This post looks at how games in the field of diversity are viewed as having strong cultural and political agendas based on the cultural space that they occupy rather than the intentions of the developers.
Last weekend, at the same time as PAX was corralling indie developers into a ‘diversity lounge’, I had the pleasure of showing Fragments of Him at the Different Games conference at New York University. A few hundred people gathered there to talk about gender, sex, sexuality, representation for people of colour, queer lifestyles, and diversity in games and the gaming industry.
It was quite an emotional weekend for me: I’ve only watched ‘Let’s Play’ videos of people playing Fragments of Him, and this was the first time that I had seen it being played live. It was a very powerful experience, watching as they paused, their shoulders dropping, the mouse perfectly still as the situation in the game revealed itself. Like I say, I’ve seen this in videos, but it was a very different sensation to watch in person. Some people had to stop and walk away, muttering a ‘thank you, it was very good’ quietly as they left. I’m sorry to the people that the game upset; I hope that you find the time to experience the rest of the story and that the resolution is some consolation to you.
Direct and indirect diversity
There were a lot of discussions on diversity, and it was great to see the range of ways in which different developers were addressing these issues in their games. Many were very direct, such as the way in which Perfect Woman combines difficulty settings with a parable about the impact of today’s choices on our later situations: if you choose to be a terrorist as a twenty year old then it’s going to be tough to be a professor at thirty! It was simple, explicit (in more than one sense), and delivered an easy to understand message.
Next to this, the Fragments of Him prototype that I was showing at the conference felt extremely reserved – it’s not a game about a gay relationship: it’s a story about grieving and moving on, which also happens to feature people who were in a gay relationship. I feel that this is a strength of the current prototype, not because being overtly about a gay relationship would automatically make it weaker as a narrative, but because it shows the universality of emotions that people go through in times of crisis, regardless of their sexuality.
However, avoiding dealing directly with sexuality isn’t something that would work in the larger Fragments of Him game that we are now developing after the success of the prototype: looking back at some of the significant relationship events of the lives of the characters, the incidents that their sexuality have provoked will almost inevitably be a point of attention.
I have mixed feelings about this. I have no fear of representing the normal lives of adults who are not heterosexual, but I also feel a little sad that it is unavoidable that some kind of forced sexual or political agenda is going to be read into all of this.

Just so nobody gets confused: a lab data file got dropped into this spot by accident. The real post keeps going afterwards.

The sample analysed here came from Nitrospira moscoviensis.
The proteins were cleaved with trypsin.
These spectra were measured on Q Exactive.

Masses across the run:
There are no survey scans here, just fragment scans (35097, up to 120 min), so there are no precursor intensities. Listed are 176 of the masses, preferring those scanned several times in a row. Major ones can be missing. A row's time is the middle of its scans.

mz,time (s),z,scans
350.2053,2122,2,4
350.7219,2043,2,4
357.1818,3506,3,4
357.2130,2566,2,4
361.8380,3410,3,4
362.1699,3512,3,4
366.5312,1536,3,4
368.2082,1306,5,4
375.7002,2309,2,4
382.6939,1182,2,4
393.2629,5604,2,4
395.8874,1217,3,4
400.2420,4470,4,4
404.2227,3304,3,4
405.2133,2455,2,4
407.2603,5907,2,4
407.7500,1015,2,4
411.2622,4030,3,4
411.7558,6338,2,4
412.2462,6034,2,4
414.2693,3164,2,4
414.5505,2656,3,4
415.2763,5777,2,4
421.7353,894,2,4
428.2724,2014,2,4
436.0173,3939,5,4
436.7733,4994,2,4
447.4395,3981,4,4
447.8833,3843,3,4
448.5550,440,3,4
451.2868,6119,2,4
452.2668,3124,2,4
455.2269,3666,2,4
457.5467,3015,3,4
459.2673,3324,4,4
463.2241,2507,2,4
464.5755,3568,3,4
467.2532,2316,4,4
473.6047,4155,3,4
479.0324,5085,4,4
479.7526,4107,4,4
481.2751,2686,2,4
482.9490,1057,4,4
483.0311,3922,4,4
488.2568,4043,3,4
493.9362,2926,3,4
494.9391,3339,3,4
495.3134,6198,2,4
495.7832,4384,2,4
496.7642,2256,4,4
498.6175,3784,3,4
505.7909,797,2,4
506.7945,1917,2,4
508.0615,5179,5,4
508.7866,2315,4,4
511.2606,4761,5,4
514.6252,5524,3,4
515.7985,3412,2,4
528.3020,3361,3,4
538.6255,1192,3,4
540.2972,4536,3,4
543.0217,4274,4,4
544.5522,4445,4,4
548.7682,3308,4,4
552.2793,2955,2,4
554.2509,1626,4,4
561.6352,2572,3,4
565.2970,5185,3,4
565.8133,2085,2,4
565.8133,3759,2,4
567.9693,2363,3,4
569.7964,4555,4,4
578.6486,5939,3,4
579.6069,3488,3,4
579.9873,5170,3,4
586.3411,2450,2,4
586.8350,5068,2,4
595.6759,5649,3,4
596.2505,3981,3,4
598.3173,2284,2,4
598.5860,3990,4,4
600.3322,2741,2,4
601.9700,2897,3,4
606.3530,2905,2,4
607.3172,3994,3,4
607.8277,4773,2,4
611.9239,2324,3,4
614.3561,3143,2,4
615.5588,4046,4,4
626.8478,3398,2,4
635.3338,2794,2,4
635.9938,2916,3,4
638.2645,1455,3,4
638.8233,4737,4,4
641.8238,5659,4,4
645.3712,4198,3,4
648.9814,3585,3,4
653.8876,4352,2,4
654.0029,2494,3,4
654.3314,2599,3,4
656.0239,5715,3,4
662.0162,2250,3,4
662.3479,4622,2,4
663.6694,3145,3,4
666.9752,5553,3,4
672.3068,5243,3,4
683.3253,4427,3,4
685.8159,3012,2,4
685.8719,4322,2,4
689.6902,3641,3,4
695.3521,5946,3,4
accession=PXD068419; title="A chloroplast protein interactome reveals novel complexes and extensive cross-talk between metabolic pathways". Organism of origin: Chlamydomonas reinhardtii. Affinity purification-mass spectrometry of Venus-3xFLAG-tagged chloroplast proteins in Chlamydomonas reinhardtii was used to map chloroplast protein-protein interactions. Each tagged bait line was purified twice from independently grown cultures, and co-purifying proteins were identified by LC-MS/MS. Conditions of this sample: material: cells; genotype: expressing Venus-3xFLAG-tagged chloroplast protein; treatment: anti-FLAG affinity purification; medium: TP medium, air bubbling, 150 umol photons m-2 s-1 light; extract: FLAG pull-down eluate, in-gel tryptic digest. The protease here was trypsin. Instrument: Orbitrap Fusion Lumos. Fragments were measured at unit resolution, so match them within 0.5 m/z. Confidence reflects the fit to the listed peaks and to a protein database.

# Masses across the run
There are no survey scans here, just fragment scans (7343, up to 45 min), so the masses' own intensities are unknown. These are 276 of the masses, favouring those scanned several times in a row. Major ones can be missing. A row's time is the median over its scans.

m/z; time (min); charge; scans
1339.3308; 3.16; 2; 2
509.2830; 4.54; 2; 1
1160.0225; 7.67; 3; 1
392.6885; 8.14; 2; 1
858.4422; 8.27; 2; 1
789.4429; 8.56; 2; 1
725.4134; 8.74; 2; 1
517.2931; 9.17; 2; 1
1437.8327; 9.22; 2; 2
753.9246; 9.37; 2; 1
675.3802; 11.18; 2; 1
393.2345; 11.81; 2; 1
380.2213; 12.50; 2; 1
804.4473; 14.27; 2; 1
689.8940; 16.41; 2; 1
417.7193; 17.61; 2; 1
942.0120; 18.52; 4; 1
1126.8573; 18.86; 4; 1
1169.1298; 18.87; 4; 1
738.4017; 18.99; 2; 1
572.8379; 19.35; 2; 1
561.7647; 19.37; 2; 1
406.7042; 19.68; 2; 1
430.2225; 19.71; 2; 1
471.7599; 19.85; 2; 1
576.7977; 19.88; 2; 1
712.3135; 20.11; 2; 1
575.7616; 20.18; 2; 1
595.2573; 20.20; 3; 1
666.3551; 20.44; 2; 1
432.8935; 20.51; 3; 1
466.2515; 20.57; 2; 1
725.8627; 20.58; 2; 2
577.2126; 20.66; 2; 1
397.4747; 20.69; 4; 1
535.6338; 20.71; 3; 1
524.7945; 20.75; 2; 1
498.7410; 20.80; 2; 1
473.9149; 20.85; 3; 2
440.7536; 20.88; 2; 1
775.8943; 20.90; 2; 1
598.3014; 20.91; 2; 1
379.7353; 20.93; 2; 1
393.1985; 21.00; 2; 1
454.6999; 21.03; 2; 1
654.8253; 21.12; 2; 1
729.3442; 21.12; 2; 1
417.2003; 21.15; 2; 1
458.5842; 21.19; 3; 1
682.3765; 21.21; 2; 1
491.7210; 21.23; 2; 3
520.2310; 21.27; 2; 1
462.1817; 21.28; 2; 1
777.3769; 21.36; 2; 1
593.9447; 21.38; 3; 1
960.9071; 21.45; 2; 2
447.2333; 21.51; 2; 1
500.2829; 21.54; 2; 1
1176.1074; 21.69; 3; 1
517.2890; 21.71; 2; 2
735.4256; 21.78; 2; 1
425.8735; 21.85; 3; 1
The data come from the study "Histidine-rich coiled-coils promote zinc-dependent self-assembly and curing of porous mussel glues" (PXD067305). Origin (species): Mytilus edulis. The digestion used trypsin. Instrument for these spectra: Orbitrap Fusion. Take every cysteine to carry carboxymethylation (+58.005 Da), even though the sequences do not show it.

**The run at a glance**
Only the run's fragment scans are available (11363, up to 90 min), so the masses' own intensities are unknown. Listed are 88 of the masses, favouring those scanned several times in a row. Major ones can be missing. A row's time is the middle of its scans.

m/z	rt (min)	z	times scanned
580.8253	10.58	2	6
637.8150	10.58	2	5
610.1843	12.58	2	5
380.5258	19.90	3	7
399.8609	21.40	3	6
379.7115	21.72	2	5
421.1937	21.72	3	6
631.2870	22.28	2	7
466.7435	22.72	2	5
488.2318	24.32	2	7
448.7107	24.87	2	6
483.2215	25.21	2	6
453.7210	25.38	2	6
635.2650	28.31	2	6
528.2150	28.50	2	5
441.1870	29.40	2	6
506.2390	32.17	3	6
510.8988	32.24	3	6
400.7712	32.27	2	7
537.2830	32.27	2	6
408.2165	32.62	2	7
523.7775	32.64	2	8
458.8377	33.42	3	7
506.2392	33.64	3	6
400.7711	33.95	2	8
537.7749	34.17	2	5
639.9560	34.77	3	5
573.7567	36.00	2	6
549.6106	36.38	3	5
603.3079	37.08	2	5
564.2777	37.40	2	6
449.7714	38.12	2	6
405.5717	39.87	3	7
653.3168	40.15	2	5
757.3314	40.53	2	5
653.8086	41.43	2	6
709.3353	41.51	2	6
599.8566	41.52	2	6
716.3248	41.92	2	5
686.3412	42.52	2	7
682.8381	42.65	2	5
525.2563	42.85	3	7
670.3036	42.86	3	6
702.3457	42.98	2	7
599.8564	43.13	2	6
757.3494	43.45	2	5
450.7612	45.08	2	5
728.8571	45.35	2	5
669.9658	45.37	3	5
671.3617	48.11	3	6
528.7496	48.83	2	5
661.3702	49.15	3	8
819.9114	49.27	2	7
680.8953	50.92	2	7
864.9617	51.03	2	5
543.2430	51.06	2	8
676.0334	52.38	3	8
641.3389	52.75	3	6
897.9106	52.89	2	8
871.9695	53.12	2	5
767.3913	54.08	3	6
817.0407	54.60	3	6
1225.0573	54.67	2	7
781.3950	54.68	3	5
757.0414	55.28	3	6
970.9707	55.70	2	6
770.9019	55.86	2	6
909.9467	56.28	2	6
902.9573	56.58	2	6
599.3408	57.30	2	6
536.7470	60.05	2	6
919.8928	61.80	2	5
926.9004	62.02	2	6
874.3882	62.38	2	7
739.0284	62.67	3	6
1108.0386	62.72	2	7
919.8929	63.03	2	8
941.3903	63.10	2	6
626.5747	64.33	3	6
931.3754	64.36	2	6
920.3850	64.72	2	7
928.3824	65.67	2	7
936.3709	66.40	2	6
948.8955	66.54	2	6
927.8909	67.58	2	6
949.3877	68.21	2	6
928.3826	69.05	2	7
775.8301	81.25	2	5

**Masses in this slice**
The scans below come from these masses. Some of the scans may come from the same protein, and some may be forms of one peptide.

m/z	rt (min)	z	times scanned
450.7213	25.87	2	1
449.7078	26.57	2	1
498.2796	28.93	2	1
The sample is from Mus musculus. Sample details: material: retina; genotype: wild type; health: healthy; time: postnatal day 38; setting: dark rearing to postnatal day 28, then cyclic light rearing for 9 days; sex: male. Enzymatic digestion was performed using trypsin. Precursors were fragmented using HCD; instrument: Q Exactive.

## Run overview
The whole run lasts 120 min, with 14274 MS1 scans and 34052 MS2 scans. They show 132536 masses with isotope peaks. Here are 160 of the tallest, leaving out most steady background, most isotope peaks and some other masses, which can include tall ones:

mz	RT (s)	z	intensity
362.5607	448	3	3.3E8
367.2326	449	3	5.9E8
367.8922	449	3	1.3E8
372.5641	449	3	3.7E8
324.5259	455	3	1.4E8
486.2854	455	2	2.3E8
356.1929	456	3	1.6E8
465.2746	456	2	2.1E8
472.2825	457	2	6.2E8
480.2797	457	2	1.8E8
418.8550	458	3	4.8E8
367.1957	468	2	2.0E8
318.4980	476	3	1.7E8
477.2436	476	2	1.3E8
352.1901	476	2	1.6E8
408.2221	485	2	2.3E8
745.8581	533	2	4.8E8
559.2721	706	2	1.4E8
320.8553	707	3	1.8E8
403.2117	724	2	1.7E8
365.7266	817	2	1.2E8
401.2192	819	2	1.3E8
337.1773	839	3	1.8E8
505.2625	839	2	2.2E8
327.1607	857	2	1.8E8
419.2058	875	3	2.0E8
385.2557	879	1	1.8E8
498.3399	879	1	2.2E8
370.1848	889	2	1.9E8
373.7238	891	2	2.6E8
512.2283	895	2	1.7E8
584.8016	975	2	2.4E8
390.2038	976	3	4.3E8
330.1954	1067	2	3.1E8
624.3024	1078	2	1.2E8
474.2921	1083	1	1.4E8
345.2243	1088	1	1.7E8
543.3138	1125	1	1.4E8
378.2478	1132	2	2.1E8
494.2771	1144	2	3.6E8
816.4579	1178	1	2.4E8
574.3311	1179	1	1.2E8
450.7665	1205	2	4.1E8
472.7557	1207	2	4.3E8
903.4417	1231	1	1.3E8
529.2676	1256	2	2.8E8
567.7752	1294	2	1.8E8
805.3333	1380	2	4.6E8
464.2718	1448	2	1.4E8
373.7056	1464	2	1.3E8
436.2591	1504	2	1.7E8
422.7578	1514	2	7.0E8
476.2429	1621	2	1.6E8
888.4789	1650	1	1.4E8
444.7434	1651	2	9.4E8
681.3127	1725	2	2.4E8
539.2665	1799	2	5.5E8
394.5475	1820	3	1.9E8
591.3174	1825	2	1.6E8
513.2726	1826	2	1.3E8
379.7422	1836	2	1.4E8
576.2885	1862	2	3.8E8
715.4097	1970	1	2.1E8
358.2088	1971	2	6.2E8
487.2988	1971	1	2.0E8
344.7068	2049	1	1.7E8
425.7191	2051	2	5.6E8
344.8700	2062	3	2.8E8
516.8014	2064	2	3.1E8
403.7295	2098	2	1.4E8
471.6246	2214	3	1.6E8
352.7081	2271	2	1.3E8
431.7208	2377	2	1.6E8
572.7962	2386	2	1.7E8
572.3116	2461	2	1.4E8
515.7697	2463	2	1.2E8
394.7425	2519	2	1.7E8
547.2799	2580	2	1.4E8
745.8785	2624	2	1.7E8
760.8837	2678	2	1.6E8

Diversity or reality?
Is there a diversity agenda to Fragments of Him? Not by intention. I want to treat my characters as normal people living in the modern world, and I hope that I can make all of the characters recognisable and believable. By treating non-heterosexual people as absolutely normal human beings (because what else would you want to do?), the story is conveying a message of compassion and empathy for all people, regardless of their identity (not just gay/bisexual men seen in the Fragments of Him prototype, but also other sexes, genders, sexualities, ages, races, and other people who may differ from ourselves in their bodies or lifestyles – some of which will feature in the expanded version that we are now developing). I am making no effort at all to force diversity into Fragments of Him, but a range of realistic characters will automatically contain people with a variety of attributes.
It strikes me as odd that this will likely be received as a political statement about diversity, when my intention is to tell an everyday story of love, loss, and hope. I do believe in the value of diversity in society, and naturally the things that I create are going to reflect those opinions. I would be happy if the game makes people appreciate the commonality of experiences between people with otherwise distinct lives, but the primary intention is to create an enjoyable drama (in the way that a tragedy can be enjoyable through a cathartic release of emotions).
I would welcome social improvements as the result of a game, but I have no intention of preaching my views through Fragments of Him and wouldn’t be egotistical enough to expect that an indie game with a good heart is going to change the world. I hope it will comfort a few people in sad situations, help a some appreciate the lives of others, or assist in thinking a little more about the people that they love… That would be a wonderful result, but that hope is not at all unique to games: it is also what very many storytellers want, I believe, and just because Fragments of Him is a game, I don’t believe that hoping for this result can be called a sexual or political ‘agenda’.